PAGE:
Mudcat Café message #4034043 The Mudcat Café TM
Thread #157878   Message #4034043
Posted By: Brian Peters
13-Feb-20 - 01:15 PM
Thread Name: Dave Harker, Fakesong
Subject: RE: Dave Harker, Fakesong
"What, for me Yates perhaps lacks is a sense of how much Bearman mounts an attack on second-wave folklore as well as on Harker? It seems possible to me that people who disliked Harker may have latched on to the fact that Bearman disliked Harker without realising how convervative Bearman was?"

I can't speak for Mike Yates, but people who enjoy the performance style of singers like, say, Walter Pardon are no necessarily interested in, or delighted by, the second revival and its own performance conventions. All of us who are interested in the sort of discussion we're having here were well aware of Bearman's conservatism and vituperative outbursts (though personally I never met him) and his remarks about Lloyd's politics, though much kinder than those directed at Harker, are not surprising. All who have looked into his scholarship, however, have been impressed.

"As I understand it, Sharp did ask some of his informants where they had learned their songs."

He certainly did in Appalachia (although not in every case), usually getting the answer 'from my mother / grand mother', but occasionally 'from a negro', etc. He also recorded some of the singers' feelings about the songs, such as the famous, 'If only I were driving the cows home I could sing it at once' or, 'It must be true because it is so beautiful'.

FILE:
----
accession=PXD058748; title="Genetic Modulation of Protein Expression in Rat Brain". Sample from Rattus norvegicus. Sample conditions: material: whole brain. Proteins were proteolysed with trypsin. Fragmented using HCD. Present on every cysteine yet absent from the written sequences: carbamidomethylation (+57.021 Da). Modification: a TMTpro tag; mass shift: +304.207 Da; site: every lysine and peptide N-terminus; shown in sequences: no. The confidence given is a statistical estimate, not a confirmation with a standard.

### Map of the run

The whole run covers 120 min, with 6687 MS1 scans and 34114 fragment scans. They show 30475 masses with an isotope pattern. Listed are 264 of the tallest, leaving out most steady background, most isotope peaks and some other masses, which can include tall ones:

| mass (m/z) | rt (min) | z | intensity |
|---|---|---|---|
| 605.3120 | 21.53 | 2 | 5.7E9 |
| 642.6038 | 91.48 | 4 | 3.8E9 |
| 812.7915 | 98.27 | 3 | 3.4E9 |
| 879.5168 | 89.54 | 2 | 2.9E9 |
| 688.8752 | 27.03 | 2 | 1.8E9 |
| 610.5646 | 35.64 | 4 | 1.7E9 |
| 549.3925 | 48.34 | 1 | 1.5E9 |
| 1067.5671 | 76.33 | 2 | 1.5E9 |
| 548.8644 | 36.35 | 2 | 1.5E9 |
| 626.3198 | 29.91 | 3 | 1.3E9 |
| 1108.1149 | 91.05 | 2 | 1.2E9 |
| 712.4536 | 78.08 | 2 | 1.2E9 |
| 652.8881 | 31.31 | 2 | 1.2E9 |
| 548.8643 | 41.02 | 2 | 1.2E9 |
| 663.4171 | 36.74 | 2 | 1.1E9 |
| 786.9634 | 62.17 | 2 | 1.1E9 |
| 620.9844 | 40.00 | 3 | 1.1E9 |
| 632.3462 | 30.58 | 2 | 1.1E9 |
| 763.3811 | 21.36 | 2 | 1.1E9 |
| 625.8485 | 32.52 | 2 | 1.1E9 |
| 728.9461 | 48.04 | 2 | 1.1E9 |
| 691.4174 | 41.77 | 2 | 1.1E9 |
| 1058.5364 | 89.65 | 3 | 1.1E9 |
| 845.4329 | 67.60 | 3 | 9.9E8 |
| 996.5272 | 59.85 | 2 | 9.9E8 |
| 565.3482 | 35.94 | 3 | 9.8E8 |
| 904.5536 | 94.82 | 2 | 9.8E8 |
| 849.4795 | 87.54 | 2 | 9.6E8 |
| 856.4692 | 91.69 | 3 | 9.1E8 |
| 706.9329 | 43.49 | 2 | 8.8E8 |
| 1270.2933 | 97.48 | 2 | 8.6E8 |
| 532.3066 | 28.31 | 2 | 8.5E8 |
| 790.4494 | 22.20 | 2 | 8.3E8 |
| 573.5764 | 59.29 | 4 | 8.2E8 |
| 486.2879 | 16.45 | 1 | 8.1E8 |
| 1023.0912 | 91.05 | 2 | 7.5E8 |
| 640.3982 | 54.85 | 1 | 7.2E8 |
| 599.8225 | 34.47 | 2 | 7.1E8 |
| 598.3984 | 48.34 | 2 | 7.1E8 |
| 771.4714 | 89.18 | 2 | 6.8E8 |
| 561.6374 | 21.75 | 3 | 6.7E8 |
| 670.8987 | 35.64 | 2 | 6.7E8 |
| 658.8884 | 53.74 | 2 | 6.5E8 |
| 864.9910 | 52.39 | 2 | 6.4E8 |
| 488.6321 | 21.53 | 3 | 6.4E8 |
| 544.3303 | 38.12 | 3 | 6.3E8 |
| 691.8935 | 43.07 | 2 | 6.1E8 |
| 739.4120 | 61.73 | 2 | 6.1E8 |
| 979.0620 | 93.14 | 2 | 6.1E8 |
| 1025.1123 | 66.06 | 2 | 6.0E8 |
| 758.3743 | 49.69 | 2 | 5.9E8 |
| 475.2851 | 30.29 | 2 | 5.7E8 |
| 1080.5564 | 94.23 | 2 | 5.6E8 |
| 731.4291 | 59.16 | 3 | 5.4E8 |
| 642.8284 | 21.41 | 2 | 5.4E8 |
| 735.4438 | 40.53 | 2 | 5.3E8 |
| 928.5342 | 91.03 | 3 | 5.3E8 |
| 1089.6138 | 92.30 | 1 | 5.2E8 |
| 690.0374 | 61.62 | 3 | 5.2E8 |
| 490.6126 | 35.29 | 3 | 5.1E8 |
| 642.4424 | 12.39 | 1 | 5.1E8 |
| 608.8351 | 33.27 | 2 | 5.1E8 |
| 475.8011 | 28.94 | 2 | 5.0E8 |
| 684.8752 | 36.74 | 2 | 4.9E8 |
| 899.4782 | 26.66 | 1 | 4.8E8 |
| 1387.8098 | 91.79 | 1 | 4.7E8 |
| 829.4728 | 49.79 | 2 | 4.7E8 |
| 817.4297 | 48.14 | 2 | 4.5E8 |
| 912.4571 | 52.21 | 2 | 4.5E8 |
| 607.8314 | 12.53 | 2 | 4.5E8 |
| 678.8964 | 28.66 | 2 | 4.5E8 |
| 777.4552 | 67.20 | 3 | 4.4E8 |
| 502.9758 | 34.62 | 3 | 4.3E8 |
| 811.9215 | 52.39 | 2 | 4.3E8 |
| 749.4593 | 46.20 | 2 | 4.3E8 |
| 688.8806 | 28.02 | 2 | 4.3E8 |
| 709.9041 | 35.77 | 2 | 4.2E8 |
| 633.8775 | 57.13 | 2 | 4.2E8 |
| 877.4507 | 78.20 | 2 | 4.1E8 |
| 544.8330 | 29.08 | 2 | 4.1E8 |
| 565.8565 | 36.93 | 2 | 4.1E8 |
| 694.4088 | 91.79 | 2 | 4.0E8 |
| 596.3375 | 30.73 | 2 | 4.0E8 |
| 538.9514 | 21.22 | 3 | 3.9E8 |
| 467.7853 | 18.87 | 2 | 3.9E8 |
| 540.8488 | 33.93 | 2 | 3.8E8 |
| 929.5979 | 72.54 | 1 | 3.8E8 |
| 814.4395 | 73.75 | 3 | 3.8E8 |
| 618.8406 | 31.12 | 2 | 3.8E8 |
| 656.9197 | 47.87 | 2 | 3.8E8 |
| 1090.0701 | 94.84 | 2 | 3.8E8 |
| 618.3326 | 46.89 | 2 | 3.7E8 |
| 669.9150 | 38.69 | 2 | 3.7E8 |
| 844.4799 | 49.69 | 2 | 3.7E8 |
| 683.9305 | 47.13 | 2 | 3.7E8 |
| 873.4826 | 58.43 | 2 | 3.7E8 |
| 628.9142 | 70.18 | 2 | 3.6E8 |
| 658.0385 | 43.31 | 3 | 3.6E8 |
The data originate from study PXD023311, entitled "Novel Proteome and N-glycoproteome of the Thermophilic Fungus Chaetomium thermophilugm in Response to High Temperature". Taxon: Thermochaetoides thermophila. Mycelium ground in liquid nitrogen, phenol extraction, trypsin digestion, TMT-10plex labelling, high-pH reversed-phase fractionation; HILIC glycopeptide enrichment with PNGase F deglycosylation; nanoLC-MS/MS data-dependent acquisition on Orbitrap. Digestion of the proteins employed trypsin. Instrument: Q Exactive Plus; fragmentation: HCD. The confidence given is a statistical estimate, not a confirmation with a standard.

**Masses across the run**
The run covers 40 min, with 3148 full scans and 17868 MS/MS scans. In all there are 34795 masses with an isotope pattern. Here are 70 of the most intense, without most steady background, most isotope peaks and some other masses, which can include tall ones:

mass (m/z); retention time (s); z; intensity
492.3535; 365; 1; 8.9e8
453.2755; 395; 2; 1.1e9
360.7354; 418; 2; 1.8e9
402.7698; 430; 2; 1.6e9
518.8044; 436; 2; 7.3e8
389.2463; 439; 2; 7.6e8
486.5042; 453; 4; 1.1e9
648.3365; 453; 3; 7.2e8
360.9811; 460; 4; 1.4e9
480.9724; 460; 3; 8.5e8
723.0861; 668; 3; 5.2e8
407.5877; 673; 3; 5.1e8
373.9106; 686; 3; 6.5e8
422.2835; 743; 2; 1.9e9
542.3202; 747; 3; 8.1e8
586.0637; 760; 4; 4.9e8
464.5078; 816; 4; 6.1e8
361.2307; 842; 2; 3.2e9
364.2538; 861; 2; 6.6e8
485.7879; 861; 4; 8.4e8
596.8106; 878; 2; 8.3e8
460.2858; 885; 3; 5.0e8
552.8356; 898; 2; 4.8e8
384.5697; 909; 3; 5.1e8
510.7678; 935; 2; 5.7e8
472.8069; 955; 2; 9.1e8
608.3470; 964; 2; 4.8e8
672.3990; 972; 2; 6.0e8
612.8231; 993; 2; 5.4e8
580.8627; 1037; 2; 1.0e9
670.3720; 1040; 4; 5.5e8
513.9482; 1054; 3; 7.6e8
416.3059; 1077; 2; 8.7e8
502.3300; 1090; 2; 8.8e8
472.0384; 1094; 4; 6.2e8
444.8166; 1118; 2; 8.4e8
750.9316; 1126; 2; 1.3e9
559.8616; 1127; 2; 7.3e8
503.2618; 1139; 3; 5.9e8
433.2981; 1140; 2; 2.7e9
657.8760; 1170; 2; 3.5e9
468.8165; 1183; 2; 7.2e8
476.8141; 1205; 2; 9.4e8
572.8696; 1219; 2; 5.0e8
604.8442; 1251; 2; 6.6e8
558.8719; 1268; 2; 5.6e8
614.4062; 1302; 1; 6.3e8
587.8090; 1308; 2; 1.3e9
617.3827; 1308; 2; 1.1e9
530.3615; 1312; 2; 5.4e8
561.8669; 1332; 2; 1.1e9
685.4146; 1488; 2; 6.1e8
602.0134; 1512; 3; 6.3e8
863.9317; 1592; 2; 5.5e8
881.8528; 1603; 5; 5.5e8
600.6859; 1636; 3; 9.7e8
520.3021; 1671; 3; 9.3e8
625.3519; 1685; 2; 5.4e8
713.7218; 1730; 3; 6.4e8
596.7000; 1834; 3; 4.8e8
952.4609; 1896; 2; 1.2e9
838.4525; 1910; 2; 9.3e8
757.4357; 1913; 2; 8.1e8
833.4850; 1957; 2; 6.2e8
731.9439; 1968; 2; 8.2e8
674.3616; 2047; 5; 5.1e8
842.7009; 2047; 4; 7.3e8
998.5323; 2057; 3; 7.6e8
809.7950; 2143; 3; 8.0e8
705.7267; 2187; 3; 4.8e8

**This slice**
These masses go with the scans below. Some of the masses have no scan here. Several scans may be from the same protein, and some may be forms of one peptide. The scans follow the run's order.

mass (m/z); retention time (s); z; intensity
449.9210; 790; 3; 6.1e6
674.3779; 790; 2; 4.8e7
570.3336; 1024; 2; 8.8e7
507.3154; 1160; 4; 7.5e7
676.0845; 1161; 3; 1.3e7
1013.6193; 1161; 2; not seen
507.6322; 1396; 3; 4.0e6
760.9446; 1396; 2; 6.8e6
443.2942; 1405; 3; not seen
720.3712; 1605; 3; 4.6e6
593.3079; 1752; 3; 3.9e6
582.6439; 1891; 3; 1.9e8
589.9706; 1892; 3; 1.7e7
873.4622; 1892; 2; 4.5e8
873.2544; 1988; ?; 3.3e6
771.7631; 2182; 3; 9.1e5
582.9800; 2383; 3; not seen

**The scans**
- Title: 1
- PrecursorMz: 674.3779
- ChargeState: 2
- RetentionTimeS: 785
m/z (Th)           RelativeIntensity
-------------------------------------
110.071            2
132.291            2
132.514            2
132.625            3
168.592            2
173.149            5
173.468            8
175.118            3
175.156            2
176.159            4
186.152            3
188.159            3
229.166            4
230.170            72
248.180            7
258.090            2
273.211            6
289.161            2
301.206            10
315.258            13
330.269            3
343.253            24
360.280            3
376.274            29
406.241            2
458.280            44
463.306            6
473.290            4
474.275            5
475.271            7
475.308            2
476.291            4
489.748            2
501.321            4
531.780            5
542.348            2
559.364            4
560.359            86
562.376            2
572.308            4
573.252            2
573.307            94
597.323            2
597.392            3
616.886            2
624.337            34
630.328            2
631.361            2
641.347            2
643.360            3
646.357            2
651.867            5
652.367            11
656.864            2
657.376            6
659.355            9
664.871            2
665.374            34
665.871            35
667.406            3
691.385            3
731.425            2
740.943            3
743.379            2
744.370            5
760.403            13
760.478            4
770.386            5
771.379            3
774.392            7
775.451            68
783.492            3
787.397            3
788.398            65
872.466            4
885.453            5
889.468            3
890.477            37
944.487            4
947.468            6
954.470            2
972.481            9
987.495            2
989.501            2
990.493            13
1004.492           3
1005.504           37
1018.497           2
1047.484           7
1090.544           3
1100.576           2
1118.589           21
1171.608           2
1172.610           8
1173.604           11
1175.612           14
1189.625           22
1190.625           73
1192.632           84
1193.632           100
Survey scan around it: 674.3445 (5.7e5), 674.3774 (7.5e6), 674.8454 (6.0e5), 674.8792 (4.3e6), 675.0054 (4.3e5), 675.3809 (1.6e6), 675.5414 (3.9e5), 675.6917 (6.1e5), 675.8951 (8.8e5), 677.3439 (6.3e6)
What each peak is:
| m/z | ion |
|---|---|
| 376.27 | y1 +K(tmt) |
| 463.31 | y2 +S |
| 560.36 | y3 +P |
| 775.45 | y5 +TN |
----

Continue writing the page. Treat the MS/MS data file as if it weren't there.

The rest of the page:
"This lack of concern for the voices of singers is precisely one of the complaints made by Harker."

But he ignored instances in which he singers' voices were available for inspection, made no comment on changes in collecting practice post-Sharp which made a point of recording singers' opinions, and had apparently never met a traditional singer himself.

"if Sharp wants to argue that these villages were somehow cut off from outside to explain how come they were singing much the same songs as people all over the country?"

Sharp didn't argue this. 'Remote' is not the same as 'cut off', and I've already quoted the passage from his Conclusions about he role of ballad hawkers in disseminating the songs 'all over the land'.